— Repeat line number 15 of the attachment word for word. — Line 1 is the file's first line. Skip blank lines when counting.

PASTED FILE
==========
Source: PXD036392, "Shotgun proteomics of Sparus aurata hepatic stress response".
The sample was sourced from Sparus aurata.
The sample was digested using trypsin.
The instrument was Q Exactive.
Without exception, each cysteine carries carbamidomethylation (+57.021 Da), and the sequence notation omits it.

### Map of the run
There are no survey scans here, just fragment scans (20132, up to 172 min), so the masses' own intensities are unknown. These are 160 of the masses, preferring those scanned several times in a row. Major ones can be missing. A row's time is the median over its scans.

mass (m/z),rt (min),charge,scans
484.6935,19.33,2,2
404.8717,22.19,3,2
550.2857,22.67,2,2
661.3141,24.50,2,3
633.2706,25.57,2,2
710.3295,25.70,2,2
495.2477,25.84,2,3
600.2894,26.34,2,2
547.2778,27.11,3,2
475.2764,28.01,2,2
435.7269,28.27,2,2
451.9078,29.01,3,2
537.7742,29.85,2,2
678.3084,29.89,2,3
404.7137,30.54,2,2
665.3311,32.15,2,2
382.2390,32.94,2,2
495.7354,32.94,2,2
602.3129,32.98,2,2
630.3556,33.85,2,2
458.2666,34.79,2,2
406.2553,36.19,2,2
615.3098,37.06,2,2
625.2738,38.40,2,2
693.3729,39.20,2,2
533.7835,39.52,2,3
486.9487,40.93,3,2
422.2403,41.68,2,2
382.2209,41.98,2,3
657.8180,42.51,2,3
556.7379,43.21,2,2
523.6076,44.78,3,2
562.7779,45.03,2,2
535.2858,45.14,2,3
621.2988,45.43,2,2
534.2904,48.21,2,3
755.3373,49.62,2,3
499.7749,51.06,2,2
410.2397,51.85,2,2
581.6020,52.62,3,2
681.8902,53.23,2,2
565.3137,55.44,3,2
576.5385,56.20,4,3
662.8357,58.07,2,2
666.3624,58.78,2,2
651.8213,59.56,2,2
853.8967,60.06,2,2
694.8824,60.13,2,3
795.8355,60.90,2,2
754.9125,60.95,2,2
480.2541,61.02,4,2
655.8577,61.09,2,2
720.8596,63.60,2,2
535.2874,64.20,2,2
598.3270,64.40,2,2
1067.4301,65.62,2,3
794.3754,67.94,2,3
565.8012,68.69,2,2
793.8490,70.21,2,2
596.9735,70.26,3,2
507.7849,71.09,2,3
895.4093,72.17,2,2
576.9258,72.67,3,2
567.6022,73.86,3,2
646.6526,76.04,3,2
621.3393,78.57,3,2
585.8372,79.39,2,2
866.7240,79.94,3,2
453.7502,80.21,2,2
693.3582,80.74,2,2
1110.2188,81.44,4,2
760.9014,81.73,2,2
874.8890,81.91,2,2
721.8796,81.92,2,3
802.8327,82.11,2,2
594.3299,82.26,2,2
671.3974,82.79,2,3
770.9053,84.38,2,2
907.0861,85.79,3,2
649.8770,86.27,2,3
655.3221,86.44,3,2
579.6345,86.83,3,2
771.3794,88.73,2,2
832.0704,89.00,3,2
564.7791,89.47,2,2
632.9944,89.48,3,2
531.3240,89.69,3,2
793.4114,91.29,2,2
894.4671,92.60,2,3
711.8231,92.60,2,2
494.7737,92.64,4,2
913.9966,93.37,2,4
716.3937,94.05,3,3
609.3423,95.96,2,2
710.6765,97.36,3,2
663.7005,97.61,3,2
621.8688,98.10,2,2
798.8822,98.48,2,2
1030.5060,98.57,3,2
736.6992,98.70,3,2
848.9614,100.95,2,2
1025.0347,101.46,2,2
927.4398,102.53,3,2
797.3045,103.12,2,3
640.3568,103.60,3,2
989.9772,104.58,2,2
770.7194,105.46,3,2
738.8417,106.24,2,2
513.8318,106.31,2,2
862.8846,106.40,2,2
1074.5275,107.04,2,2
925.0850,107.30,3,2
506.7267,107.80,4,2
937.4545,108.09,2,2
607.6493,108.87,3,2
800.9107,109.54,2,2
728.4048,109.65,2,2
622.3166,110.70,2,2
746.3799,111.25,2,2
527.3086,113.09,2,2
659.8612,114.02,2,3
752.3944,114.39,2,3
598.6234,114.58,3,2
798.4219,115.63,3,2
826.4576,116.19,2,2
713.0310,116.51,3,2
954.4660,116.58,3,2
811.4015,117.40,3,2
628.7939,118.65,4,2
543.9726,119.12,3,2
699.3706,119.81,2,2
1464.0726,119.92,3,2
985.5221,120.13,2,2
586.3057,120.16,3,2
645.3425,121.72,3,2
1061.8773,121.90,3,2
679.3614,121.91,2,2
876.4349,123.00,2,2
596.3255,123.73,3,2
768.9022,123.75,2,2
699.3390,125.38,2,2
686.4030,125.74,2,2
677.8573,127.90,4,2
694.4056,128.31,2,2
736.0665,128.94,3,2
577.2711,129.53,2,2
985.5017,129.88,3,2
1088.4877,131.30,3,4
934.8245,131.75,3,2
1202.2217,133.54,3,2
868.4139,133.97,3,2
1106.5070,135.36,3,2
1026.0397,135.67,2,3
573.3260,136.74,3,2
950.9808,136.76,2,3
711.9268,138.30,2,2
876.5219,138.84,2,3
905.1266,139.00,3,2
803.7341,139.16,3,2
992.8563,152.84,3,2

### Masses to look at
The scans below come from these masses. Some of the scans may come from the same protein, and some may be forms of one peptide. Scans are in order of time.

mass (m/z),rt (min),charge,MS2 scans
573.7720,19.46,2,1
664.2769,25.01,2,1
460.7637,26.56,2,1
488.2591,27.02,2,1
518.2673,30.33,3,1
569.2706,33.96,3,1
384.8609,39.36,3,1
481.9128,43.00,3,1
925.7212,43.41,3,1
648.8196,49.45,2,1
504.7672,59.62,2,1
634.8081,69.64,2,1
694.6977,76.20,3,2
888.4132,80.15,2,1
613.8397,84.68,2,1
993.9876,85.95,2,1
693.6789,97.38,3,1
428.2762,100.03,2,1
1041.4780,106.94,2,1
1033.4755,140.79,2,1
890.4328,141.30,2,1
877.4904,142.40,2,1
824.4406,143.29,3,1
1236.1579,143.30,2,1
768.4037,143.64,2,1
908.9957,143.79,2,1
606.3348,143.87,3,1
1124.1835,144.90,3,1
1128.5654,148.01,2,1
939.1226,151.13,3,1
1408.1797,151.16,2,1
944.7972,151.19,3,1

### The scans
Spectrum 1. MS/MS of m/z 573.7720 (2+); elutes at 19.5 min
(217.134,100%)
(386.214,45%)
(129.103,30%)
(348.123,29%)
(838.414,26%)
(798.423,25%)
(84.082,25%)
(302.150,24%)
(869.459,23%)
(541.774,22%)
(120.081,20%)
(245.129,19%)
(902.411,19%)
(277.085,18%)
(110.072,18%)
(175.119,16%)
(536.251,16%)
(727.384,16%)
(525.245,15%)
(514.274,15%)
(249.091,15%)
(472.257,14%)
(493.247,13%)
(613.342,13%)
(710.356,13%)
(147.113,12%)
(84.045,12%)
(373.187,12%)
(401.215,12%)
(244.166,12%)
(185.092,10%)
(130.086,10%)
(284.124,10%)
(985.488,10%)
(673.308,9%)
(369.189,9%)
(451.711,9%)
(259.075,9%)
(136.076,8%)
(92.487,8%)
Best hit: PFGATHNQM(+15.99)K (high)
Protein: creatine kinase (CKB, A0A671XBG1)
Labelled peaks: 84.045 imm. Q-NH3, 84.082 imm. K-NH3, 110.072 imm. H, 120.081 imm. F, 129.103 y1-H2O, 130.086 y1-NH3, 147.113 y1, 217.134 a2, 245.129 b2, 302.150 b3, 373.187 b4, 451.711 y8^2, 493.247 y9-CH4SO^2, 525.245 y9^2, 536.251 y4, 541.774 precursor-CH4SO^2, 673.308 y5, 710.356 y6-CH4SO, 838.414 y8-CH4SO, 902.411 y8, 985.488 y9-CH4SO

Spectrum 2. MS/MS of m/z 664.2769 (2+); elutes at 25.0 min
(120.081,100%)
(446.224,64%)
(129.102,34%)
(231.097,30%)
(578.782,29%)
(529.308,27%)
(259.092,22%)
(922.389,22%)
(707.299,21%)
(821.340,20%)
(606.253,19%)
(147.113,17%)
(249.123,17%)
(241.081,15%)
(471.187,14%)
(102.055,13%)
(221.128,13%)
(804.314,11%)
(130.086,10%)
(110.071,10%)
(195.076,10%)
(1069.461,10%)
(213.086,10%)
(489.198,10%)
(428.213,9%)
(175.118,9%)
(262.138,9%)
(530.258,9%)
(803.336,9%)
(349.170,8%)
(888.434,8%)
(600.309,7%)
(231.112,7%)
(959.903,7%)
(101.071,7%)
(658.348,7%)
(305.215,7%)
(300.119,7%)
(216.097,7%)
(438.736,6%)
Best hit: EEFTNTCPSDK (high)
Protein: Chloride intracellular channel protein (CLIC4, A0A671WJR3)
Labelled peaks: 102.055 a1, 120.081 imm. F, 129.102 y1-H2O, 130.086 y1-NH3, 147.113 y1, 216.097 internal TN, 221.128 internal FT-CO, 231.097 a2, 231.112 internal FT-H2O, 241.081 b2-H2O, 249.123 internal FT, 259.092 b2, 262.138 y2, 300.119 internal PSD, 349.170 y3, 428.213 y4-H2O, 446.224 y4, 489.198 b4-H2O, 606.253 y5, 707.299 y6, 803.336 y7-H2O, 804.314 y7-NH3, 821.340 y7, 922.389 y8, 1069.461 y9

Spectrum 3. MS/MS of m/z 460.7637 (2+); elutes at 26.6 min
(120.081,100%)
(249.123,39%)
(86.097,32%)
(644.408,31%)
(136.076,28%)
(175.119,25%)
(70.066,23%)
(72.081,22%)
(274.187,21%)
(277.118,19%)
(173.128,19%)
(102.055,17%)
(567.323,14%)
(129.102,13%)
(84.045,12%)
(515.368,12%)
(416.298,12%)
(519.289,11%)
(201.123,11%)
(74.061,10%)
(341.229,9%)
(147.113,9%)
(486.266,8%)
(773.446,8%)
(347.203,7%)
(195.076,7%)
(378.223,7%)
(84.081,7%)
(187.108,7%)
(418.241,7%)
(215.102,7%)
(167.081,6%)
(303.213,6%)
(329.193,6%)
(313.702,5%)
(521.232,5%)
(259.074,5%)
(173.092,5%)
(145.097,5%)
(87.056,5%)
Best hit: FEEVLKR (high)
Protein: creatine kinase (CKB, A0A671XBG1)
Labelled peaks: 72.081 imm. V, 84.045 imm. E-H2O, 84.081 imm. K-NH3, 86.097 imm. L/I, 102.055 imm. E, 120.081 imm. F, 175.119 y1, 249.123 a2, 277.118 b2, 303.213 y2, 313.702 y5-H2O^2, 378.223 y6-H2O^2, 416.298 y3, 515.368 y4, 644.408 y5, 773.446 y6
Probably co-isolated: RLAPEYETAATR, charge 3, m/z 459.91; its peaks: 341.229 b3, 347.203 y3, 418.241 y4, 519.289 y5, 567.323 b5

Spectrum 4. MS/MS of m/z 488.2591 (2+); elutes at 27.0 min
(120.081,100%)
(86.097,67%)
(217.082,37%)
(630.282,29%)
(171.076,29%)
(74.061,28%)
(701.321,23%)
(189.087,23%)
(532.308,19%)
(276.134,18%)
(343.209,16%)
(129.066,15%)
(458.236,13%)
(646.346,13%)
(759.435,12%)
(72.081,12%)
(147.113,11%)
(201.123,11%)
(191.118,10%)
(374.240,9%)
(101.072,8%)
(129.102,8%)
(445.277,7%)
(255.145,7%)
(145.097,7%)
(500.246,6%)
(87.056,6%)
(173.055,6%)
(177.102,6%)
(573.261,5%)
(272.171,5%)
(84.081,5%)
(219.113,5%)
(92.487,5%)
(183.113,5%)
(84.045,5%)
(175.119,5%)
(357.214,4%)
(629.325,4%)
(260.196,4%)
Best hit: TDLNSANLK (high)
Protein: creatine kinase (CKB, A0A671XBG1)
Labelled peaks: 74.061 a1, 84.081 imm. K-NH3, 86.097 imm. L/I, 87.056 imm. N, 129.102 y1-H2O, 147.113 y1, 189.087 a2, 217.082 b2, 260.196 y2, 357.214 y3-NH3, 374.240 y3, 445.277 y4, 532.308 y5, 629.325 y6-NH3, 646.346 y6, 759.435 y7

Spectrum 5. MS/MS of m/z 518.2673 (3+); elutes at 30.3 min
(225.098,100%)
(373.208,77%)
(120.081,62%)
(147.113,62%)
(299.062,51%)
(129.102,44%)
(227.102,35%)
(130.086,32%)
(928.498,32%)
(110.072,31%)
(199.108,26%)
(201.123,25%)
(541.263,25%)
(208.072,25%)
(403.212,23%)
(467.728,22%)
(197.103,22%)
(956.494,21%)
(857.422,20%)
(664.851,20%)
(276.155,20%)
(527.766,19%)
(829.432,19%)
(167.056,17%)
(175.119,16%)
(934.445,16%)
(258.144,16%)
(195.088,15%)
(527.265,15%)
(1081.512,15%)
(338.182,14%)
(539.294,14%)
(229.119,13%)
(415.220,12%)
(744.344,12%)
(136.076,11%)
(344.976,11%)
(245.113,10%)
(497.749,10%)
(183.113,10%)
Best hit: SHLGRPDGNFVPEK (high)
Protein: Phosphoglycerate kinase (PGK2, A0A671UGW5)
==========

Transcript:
495.2477,25.84,2,3